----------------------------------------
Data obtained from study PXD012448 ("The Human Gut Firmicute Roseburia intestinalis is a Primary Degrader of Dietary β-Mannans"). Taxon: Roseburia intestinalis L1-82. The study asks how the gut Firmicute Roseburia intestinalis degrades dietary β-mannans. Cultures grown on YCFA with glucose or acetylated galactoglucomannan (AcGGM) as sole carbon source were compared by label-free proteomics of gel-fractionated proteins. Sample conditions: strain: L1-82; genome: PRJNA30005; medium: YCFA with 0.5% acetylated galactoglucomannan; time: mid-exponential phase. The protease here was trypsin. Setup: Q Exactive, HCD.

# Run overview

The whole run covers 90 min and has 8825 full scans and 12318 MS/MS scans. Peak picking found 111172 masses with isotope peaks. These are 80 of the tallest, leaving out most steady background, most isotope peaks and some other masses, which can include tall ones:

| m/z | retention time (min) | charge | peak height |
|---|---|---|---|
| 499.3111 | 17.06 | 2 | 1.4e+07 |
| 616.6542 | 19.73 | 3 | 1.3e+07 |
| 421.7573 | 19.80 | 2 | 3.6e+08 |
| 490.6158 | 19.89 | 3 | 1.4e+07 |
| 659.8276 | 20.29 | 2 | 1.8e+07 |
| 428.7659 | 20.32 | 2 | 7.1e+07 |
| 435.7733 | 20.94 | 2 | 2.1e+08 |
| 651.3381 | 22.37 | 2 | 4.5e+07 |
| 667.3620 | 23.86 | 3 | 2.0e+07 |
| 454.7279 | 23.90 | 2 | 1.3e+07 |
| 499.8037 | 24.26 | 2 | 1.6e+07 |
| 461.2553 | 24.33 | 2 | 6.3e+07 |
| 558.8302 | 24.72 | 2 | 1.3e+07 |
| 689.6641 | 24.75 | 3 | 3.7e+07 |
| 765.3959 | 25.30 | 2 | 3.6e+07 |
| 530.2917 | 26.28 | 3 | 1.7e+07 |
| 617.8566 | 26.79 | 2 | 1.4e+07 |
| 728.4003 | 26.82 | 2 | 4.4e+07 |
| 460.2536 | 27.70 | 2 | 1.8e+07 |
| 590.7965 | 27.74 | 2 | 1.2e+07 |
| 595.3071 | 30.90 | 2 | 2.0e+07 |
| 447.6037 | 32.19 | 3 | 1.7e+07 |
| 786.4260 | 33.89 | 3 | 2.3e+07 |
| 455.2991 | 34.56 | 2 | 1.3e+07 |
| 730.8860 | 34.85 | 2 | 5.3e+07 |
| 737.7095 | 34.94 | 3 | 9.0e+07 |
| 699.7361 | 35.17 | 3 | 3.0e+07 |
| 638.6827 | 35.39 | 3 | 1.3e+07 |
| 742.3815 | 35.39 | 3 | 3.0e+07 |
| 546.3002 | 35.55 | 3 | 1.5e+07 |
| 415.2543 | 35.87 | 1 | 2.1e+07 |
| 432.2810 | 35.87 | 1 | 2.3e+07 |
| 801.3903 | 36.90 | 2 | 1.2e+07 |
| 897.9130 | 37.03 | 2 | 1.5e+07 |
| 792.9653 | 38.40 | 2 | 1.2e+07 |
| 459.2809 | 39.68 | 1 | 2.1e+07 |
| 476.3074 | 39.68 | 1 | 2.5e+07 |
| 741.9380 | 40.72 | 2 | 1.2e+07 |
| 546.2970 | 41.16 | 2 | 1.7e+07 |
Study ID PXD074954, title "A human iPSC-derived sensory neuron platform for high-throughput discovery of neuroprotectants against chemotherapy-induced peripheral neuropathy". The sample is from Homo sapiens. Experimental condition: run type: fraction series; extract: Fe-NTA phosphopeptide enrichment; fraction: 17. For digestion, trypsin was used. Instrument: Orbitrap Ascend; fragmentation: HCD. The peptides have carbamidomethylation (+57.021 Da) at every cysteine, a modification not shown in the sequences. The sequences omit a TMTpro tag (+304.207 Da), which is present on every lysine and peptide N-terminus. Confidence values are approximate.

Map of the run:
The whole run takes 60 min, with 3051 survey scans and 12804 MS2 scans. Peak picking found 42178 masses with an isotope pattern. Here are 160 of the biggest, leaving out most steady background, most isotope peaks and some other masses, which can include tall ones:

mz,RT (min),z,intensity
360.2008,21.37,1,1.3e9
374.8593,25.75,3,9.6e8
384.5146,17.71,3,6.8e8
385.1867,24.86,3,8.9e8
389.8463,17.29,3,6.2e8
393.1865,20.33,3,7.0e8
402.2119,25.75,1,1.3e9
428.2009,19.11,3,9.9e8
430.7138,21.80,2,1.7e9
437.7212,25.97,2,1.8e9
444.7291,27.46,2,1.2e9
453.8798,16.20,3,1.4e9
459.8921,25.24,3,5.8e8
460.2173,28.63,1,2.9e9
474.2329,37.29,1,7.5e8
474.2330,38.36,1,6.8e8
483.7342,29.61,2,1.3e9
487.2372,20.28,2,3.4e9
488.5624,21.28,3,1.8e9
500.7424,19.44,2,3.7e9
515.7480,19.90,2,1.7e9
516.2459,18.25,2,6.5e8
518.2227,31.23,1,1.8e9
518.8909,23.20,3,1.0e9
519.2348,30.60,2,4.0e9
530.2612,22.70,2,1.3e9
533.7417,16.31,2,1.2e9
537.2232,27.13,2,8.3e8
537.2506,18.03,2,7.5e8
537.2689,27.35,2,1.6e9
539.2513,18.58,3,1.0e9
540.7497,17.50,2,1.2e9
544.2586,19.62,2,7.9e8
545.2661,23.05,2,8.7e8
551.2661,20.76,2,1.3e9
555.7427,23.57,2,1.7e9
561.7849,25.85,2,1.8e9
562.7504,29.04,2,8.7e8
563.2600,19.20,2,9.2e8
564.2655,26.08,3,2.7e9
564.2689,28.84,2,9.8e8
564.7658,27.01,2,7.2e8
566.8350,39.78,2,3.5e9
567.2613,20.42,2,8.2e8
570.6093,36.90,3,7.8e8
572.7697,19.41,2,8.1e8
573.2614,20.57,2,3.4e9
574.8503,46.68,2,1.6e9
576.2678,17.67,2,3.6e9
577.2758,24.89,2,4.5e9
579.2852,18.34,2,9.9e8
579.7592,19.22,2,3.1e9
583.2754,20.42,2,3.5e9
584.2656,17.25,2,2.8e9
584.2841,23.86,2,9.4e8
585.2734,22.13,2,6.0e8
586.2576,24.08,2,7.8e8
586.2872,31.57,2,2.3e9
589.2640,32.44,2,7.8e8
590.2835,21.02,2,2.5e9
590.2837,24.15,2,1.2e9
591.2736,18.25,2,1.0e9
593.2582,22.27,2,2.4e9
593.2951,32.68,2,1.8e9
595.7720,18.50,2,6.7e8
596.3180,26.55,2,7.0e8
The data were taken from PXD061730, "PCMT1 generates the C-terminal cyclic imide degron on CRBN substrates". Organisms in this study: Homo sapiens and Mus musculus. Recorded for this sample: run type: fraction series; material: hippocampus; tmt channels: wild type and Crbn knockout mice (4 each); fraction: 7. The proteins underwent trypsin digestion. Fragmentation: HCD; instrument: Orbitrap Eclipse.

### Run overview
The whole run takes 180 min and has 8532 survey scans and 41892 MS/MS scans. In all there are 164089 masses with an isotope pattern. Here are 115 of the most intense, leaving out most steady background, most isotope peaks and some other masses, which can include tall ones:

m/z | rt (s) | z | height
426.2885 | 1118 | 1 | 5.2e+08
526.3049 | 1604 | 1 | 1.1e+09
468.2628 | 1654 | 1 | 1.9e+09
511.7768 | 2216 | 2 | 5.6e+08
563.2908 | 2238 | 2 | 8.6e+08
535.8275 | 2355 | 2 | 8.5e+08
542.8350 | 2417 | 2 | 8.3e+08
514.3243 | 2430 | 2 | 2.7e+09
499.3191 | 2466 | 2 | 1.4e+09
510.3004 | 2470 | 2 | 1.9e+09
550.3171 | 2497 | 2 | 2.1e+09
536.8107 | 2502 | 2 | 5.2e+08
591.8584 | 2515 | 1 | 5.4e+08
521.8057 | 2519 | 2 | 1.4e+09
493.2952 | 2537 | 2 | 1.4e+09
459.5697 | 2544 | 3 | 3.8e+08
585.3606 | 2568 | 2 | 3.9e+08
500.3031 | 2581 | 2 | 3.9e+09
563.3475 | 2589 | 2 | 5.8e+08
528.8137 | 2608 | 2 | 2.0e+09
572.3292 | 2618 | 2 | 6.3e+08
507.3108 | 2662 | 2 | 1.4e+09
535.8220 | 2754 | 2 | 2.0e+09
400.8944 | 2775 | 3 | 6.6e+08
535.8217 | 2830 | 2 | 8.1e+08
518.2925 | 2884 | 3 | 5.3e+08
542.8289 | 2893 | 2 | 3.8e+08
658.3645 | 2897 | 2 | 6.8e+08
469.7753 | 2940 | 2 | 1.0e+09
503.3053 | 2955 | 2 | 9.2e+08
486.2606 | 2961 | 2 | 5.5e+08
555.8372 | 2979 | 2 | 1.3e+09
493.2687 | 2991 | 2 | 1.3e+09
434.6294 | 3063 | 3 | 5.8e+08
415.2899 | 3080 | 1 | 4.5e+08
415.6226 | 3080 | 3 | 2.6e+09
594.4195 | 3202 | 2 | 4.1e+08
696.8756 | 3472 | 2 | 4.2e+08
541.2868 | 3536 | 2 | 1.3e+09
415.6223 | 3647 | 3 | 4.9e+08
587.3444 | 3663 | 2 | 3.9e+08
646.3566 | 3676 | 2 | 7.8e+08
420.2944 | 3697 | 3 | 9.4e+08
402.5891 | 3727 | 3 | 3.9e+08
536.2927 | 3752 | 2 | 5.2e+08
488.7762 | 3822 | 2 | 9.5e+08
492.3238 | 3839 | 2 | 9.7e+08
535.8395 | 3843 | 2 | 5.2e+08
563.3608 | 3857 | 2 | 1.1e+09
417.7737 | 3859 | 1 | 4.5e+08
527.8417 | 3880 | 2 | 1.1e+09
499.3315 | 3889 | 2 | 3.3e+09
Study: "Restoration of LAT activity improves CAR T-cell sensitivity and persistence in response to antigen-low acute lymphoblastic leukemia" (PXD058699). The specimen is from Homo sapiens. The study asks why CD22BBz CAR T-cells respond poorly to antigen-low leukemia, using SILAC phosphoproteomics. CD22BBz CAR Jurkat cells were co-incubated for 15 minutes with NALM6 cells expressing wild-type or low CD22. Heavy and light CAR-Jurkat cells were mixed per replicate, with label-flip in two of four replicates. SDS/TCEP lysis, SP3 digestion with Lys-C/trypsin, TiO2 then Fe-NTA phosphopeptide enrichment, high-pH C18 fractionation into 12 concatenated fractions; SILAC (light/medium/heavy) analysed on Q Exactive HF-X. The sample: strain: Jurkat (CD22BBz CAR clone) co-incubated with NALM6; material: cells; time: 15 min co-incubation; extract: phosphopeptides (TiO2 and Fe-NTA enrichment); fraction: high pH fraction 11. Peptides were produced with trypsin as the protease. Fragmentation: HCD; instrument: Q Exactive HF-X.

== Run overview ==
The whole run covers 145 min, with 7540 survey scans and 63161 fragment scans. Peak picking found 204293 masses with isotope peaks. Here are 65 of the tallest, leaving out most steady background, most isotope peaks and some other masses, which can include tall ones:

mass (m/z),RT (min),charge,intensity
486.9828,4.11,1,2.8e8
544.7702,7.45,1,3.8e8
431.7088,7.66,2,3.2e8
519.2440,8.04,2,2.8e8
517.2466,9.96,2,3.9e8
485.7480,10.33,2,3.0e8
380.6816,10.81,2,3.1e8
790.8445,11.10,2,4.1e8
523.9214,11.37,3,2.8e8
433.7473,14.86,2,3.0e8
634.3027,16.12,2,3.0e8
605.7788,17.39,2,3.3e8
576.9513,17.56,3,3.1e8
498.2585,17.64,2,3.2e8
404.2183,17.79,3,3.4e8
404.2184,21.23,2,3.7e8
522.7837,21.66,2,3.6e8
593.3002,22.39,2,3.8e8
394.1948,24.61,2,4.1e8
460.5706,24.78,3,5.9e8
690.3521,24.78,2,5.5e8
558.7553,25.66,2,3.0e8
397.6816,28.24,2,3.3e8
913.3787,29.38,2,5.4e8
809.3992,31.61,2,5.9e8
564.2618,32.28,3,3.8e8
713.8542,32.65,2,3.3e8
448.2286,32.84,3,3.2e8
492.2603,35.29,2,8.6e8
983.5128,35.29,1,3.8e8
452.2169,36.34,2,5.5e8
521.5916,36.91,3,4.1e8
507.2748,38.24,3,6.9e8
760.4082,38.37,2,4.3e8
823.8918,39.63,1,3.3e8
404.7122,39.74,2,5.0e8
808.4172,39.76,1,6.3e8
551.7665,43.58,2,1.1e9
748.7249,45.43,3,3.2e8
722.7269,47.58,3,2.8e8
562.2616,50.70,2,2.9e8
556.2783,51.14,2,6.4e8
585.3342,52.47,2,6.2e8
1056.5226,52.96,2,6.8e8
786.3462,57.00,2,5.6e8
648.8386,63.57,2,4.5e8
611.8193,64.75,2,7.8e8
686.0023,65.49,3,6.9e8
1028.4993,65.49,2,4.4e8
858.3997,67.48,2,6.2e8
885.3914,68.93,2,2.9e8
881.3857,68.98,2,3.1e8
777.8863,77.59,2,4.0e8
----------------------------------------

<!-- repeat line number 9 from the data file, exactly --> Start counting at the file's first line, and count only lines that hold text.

| 490.6158 | 19.89 | 3 | 1.4e+07 |